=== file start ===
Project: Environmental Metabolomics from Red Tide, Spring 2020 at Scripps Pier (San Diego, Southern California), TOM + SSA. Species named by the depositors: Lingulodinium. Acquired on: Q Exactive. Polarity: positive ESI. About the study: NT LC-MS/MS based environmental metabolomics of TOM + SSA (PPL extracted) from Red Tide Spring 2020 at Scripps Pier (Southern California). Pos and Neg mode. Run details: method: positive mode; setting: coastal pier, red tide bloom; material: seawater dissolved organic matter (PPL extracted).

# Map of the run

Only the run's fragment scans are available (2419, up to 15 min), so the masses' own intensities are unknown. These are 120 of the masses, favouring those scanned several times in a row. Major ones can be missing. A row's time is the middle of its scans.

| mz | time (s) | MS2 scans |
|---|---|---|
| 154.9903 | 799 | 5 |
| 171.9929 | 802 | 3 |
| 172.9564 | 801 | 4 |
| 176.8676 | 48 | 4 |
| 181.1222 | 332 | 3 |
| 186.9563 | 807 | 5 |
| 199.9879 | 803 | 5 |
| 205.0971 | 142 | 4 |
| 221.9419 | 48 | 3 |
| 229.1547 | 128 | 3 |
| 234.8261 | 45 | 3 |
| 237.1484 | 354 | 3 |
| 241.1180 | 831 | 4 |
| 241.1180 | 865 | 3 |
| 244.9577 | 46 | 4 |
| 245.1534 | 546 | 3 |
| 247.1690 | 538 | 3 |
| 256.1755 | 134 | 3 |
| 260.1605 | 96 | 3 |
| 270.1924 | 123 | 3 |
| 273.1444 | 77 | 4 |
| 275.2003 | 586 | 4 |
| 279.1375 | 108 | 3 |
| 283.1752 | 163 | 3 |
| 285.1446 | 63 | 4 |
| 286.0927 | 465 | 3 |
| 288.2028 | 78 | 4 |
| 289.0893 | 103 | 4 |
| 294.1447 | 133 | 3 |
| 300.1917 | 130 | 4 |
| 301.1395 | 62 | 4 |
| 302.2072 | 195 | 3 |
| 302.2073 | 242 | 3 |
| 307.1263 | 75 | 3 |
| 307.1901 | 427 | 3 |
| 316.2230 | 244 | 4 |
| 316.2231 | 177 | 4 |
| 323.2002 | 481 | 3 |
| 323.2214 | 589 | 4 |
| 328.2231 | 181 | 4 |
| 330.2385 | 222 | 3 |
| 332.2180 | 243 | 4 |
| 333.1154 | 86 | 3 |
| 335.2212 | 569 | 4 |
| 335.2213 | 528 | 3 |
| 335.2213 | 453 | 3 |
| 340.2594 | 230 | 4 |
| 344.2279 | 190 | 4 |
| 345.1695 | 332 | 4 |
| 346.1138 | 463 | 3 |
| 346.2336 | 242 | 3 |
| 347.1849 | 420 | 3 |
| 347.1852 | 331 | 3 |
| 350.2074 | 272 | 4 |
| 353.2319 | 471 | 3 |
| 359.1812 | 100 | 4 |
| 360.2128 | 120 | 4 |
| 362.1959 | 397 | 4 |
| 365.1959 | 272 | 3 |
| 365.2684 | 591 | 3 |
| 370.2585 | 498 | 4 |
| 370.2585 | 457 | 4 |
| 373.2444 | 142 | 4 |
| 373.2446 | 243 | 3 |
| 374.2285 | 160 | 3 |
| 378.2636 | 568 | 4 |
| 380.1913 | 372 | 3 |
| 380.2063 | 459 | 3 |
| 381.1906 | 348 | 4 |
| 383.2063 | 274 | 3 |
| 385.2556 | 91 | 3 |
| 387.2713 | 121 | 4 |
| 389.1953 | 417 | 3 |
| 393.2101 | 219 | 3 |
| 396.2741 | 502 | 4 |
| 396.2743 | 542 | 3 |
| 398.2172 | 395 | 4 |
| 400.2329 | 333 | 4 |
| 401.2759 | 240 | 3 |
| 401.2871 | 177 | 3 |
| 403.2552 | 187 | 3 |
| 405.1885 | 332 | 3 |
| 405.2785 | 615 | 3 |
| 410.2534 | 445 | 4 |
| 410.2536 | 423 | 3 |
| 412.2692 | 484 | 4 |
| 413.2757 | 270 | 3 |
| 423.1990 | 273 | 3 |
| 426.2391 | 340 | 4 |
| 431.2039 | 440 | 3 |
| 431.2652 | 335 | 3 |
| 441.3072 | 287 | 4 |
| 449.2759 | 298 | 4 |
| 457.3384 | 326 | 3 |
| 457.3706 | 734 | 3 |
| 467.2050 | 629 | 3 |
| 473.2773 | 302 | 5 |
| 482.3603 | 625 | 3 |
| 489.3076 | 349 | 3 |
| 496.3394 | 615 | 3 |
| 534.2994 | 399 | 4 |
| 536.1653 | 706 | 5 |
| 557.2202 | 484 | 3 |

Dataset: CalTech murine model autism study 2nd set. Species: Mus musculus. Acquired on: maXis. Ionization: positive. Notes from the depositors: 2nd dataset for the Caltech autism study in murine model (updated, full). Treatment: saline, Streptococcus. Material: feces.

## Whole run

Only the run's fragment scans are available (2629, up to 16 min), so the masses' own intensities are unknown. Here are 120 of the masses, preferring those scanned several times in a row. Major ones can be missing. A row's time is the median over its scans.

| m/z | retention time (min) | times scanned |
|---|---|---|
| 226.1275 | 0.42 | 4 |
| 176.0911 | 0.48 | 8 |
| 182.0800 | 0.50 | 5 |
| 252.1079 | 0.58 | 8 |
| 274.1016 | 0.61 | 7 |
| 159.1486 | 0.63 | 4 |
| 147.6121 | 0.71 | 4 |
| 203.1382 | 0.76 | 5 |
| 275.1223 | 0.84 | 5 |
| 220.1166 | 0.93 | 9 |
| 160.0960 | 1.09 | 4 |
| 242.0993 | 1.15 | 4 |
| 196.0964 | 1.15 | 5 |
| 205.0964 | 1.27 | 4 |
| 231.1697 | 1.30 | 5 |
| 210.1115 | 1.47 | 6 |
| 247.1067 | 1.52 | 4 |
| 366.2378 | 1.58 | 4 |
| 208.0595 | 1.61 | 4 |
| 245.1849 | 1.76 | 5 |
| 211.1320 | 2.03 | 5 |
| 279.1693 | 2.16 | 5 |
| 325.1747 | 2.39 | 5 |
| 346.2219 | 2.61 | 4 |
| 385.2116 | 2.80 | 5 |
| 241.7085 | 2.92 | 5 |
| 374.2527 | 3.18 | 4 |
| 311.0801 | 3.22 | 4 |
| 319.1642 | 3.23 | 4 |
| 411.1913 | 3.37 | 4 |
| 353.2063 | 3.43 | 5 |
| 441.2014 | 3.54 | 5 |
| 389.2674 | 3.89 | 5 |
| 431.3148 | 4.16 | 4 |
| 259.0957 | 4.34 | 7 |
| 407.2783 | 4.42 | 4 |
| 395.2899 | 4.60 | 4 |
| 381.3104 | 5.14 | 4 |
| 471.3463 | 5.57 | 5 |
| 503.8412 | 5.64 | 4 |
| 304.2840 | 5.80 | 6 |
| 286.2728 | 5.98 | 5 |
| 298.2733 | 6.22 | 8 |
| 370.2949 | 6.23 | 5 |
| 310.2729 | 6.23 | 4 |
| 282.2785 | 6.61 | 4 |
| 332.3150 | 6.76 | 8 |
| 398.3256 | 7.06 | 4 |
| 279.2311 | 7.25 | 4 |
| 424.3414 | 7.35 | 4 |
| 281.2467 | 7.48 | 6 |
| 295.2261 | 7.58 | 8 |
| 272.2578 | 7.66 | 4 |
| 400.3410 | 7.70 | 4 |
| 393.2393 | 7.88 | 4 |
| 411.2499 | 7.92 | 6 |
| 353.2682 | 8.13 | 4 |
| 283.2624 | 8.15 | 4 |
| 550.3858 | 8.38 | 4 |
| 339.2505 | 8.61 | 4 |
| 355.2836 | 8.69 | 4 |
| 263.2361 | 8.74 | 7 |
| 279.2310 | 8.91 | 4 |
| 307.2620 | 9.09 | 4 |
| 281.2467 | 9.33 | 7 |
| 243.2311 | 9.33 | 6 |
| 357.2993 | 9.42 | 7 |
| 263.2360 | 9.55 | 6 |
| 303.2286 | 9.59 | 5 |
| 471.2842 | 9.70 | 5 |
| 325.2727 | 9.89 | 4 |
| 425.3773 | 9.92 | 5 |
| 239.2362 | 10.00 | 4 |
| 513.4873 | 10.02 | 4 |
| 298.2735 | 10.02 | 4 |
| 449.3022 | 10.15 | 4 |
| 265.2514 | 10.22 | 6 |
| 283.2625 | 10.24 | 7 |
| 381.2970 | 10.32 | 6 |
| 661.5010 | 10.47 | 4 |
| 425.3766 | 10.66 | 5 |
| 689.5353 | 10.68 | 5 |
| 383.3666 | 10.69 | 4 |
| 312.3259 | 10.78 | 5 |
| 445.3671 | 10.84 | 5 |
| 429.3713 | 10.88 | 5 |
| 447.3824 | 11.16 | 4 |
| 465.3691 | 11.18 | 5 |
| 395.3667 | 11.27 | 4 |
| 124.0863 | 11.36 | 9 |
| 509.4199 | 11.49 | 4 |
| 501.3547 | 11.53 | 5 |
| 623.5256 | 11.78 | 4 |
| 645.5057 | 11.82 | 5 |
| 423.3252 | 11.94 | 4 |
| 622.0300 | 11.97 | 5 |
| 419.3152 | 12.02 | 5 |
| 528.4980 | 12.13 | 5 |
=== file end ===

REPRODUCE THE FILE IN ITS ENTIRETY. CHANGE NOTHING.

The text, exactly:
Project: Environmental Metabolomics from Red Tide, Spring 2020 at Scripps Pier (San Diego, Southern California), TOM + SSA. Species named by the depositors: Lingulodinium. Acquired on: Q Exactive. Polarity: positive ESI. About the study: NT LC-MS/MS based environmental metabolomics of TOM + SSA (PPL extracted) from Red Tide Spring 2020 at Scripps Pier (Southern California). Pos and Neg mode. Run details: method: positive mode; setting: coastal pier, red tide bloom; material: seawater dissolved organic matter (PPL extracted).

# Map of the run

Only the run's fragment scans are available (2419, up to 15 min), so the masses' own intensities are unknown. These are 120 of the masses, favouring those scanned several times in a row. Major ones can be missing. A row's time is the middle of its scans.

| mz | time (s) | MS2 scans |
|---|---|---|
| 154.9903 | 799 | 5 |
| 171.9929 | 802 | 3 |
| 172.9564 | 801 | 4 |
| 176.8676 | 48 | 4 |
| 181.1222 | 332 | 3 |
| 186.9563 | 807 | 5 |
| 199.9879 | 803 | 5 |
| 205.0971 | 142 | 4 |
| 221.9419 | 48 | 3 |
| 229.1547 | 128 | 3 |
| 234.8261 | 45 | 3 |
| 237.1484 | 354 | 3 |
| 241.1180 | 831 | 4 |
| 241.1180 | 865 | 3 |
| 244.9577 | 46 | 4 |
| 245.1534 | 546 | 3 |
| 247.1690 | 538 | 3 |
| 256.1755 | 134 | 3 |
| 260.1605 | 96 | 3 |
| 270.1924 | 123 | 3 |
| 273.1444 | 77 | 4 |
| 275.2003 | 586 | 4 |
| 279.1375 | 108 | 3 |
| 283.1752 | 163 | 3 |
| 285.1446 | 63 | 4 |
| 286.0927 | 465 | 3 |
| 288.2028 | 78 | 4 |
| 289.0893 | 103 | 4 |
| 294.1447 | 133 | 3 |
| 300.1917 | 130 | 4 |
| 301.1395 | 62 | 4 |
| 302.2072 | 195 | 3 |
| 302.2073 | 242 | 3 |
| 307.1263 | 75 | 3 |
| 307.1901 | 427 | 3 |
| 316.2230 | 244 | 4 |
| 316.2231 | 177 | 4 |
| 323.2002 | 481 | 3 |
| 323.2214 | 589 | 4 |
| 328.2231 | 181 | 4 |
| 330.2385 | 222 | 3 |
| 332.2180 | 243 | 4 |
| 333.1154 | 86 | 3 |
| 335.2212 | 569 | 4 |
| 335.2213 | 528 | 3 |
| 335.2213 | 453 | 3 |
| 340.2594 | 230 | 4 |
| 344.2279 | 190 | 4 |
| 345.1695 | 332 | 4 |
| 346.1138 | 463 | 3 |
| 346.2336 | 242 | 3 |
| 347.1849 | 420 | 3 |
| 347.1852 | 331 | 3 |
| 350.2074 | 272 | 4 |
| 353.2319 | 471 | 3 |
| 359.1812 | 100 | 4 |
| 360.2128 | 120 | 4 |
| 362.1959 | 397 | 4 |
| 365.1959 | 272 | 3 |
| 365.2684 | 591 | 3 |
| 370.2585 | 498 | 4 |
| 370.2585 | 457 | 4 |
| 373.2444 | 142 | 4 |
| 373.2446 | 243 | 3 |
| 374.2285 | 160 | 3 |
| 378.2636 | 568 | 4 |
| 380.1913 | 372 | 3 |
| 380.2063 | 459 | 3 |
| 381.1906 | 348 | 4 |
| 383.2063 | 274 | 3 |
| 385.2556 | 91 | 3 |
| 387.2713 | 121 | 4 |
| 389.1953 | 417 | 3 |
| 393.2101 | 219 | 3 |
| 396.2741 | 502 | 4 |
| 396.2743 | 542 | 3 |
| 398.2172 | 395 | 4 |
| 400.2329 | 333 | 4 |
| 401.2759 | 240 | 3 |
| 401.2871 | 177 | 3 |
| 403.2552 | 187 | 3 |
| 405.1885 | 332 | 3 |
| 405.2785 | 615 | 3 |
| 410.2534 | 445 | 4 |
| 410.2536 | 423 | 3 |
| 412.2692 | 484 | 4 |
| 413.2757 | 270 | 3 |
| 423.1990 | 273 | 3 |
| 426.2391 | 340 | 4 |
| 431.2039 | 440 | 3 |
| 431.2652 | 335 | 3 |
| 441.3072 | 287 | 4 |
| 449.2759 | 298 | 4 |
| 457.3384 | 326 | 3 |
| 457.3706 | 734 | 3 |
| 467.2050 | 629 | 3 |
| 473.2773 | 302 | 5 |
| 482.3603 | 625 | 3 |
| 489.3076 | 349 | 3 |
| 496.3394 | 615 | 3 |
| 534.2994 | 399 | 4 |
| 536.1653 | 706 | 5 |
| 557.2202 | 484 | 3 |

Dataset: CalTech murine model autism study 2nd set. Species: Mus musculus. Acquired on: maXis. Ionization: positive. Notes from the depositors: 2nd dataset for the Caltech autism study in murine model (updated, full). Treatment: saline, Streptococcus. Material: feces.

## Whole run

Only the run's fragment scans are available (2629, up to 16 min), so the masses' own intensities are unknown. Here are 120 of the masses, preferring those scanned several times in a row. Major ones can be missing. A row's time is the median over its scans.

| m/z | retention time (min) | times scanned |
|---|---|---|
| 226.1275 | 0.42 | 4 |
| 176.0911 | 0.48 | 8 |
| 182.0800 | 0.50 | 5 |
| 252.1079 | 0.58 | 8 |
| 274.1016 | 0.61 | 7 |
| 159.1486 | 0.63 | 4 |
| 147.6121 | 0.71 | 4 |
| 203.1382 | 0.76 | 5 |
| 275.1223 | 0.84 | 5 |
| 220.1166 | 0.93 | 9 |
| 160.0960 | 1.09 | 4 |
| 242.0993 | 1.15 | 4 |
| 196.0964 | 1.15 | 5 |
| 205.0964 | 1.27 | 4 |
| 231.1697 | 1.30 | 5 |
| 210.1115 | 1.47 | 6 |
| 247.1067 | 1.52 | 4 |
| 366.2378 | 1.58 | 4 |
| 208.0595 | 1.61 | 4 |
| 245.1849 | 1.76 | 5 |
| 211.1320 | 2.03 | 5 |
| 279.1693 | 2.16 | 5 |
| 325.1747 | 2.39 | 5 |
| 346.2219 | 2.61 | 4 |
| 385.2116 | 2.80 | 5 |
| 241.7085 | 2.92 | 5 |
| 374.2527 | 3.18 | 4 |
| 311.0801 | 3.22 | 4 |
| 319.1642 | 3.23 | 4 |
| 411.1913 | 3.37 | 4 |
| 353.2063 | 3.43 | 5 |
| 441.2014 | 3.54 | 5 |
| 389.2674 | 3.89 | 5 |
| 431.3148 | 4.16 | 4 |
| 259.0957 | 4.34 | 7 |
| 407.2783 | 4.42 | 4 |
| 395.2899 | 4.60 | 4 |
| 381.3104 | 5.14 | 4 |
| 471.3463 | 5.57 | 5 |
| 503.8412 | 5.64 | 4 |
| 304.2840 | 5.80 | 6 |
| 286.2728 | 5.98 | 5 |
| 298.2733 | 6.22 | 8 |
| 370.2949 | 6.23 | 5 |
| 310.2729 | 6.23 | 4 |
| 282.2785 | 6.61 | 4 |
| 332.3150 | 6.76 | 8 |
| 398.3256 | 7.06 | 4 |
| 279.2311 | 7.25 | 4 |
| 424.3414 | 7.35 | 4 |
| 281.2467 | 7.48 | 6 |
| 295.2261 | 7.58 | 8 |
| 272.2578 | 7.66 | 4 |
| 400.3410 | 7.70 | 4 |
| 393.2393 | 7.88 | 4 |
| 411.2499 | 7.92 | 6 |
| 353.2682 | 8.13 | 4 |
| 283.2624 | 8.15 | 4 |
| 550.3858 | 8.38 | 4 |
| 339.2505 | 8.61 | 4 |
| 355.2836 | 8.69 | 4 |
| 263.2361 | 8.74 | 7 |
| 279.2310 | 8.91 | 4 |
| 307.2620 | 9.09 | 4 |
| 281.2467 | 9.33 | 7 |
| 243.2311 | 9.33 | 6 |
| 357.2993 | 9.42 | 7 |
| 263.2360 | 9.55 | 6 |
| 303.2286 | 9.59 | 5 |
| 471.2842 | 9.70 | 5 |
| 325.2727 | 9.89 | 4 |
| 425.3773 | 9.92 | 5 |
| 239.2362 | 10.00 | 4 |
| 513.4873 | 10.02 | 4 |
| 298.2735 | 10.02 | 4 |
| 449.3022 | 10.15 | 4 |
| 265.2514 | 10.22 | 6 |
| 283.2625 | 10.24 | 7 |
| 381.2970 | 10.32 | 6 |
| 661.5010 | 10.47 | 4 |
| 425.3766 | 10.66 | 5 |
| 689.5353 | 10.68 | 5 |
| 383.3666 | 10.69 | 4 |
| 312.3259 | 10.78 | 5 |
| 445.3671 | 10.84 | 5 |
| 429.3713 | 10.88 | 5 |
| 447.3824 | 11.16 | 4 |
| 465.3691 | 11.18 | 5 |
| 395.3667 | 11.27 | 4 |
| 124.0863 | 11.36 | 9 |
| 509.4199 | 11.49 | 4 |
| 501.3547 | 11.53 | 5 |
| 623.5256 | 11.78 | 4 |
| 645.5057 | 11.82 | 5 |
| 423.3252 | 11.94 | 4 |
| 622.0300 | 11.97 | 5 |
| 419.3152 | 12.02 | 5 |
| 528.4980 | 12.13 | 5 |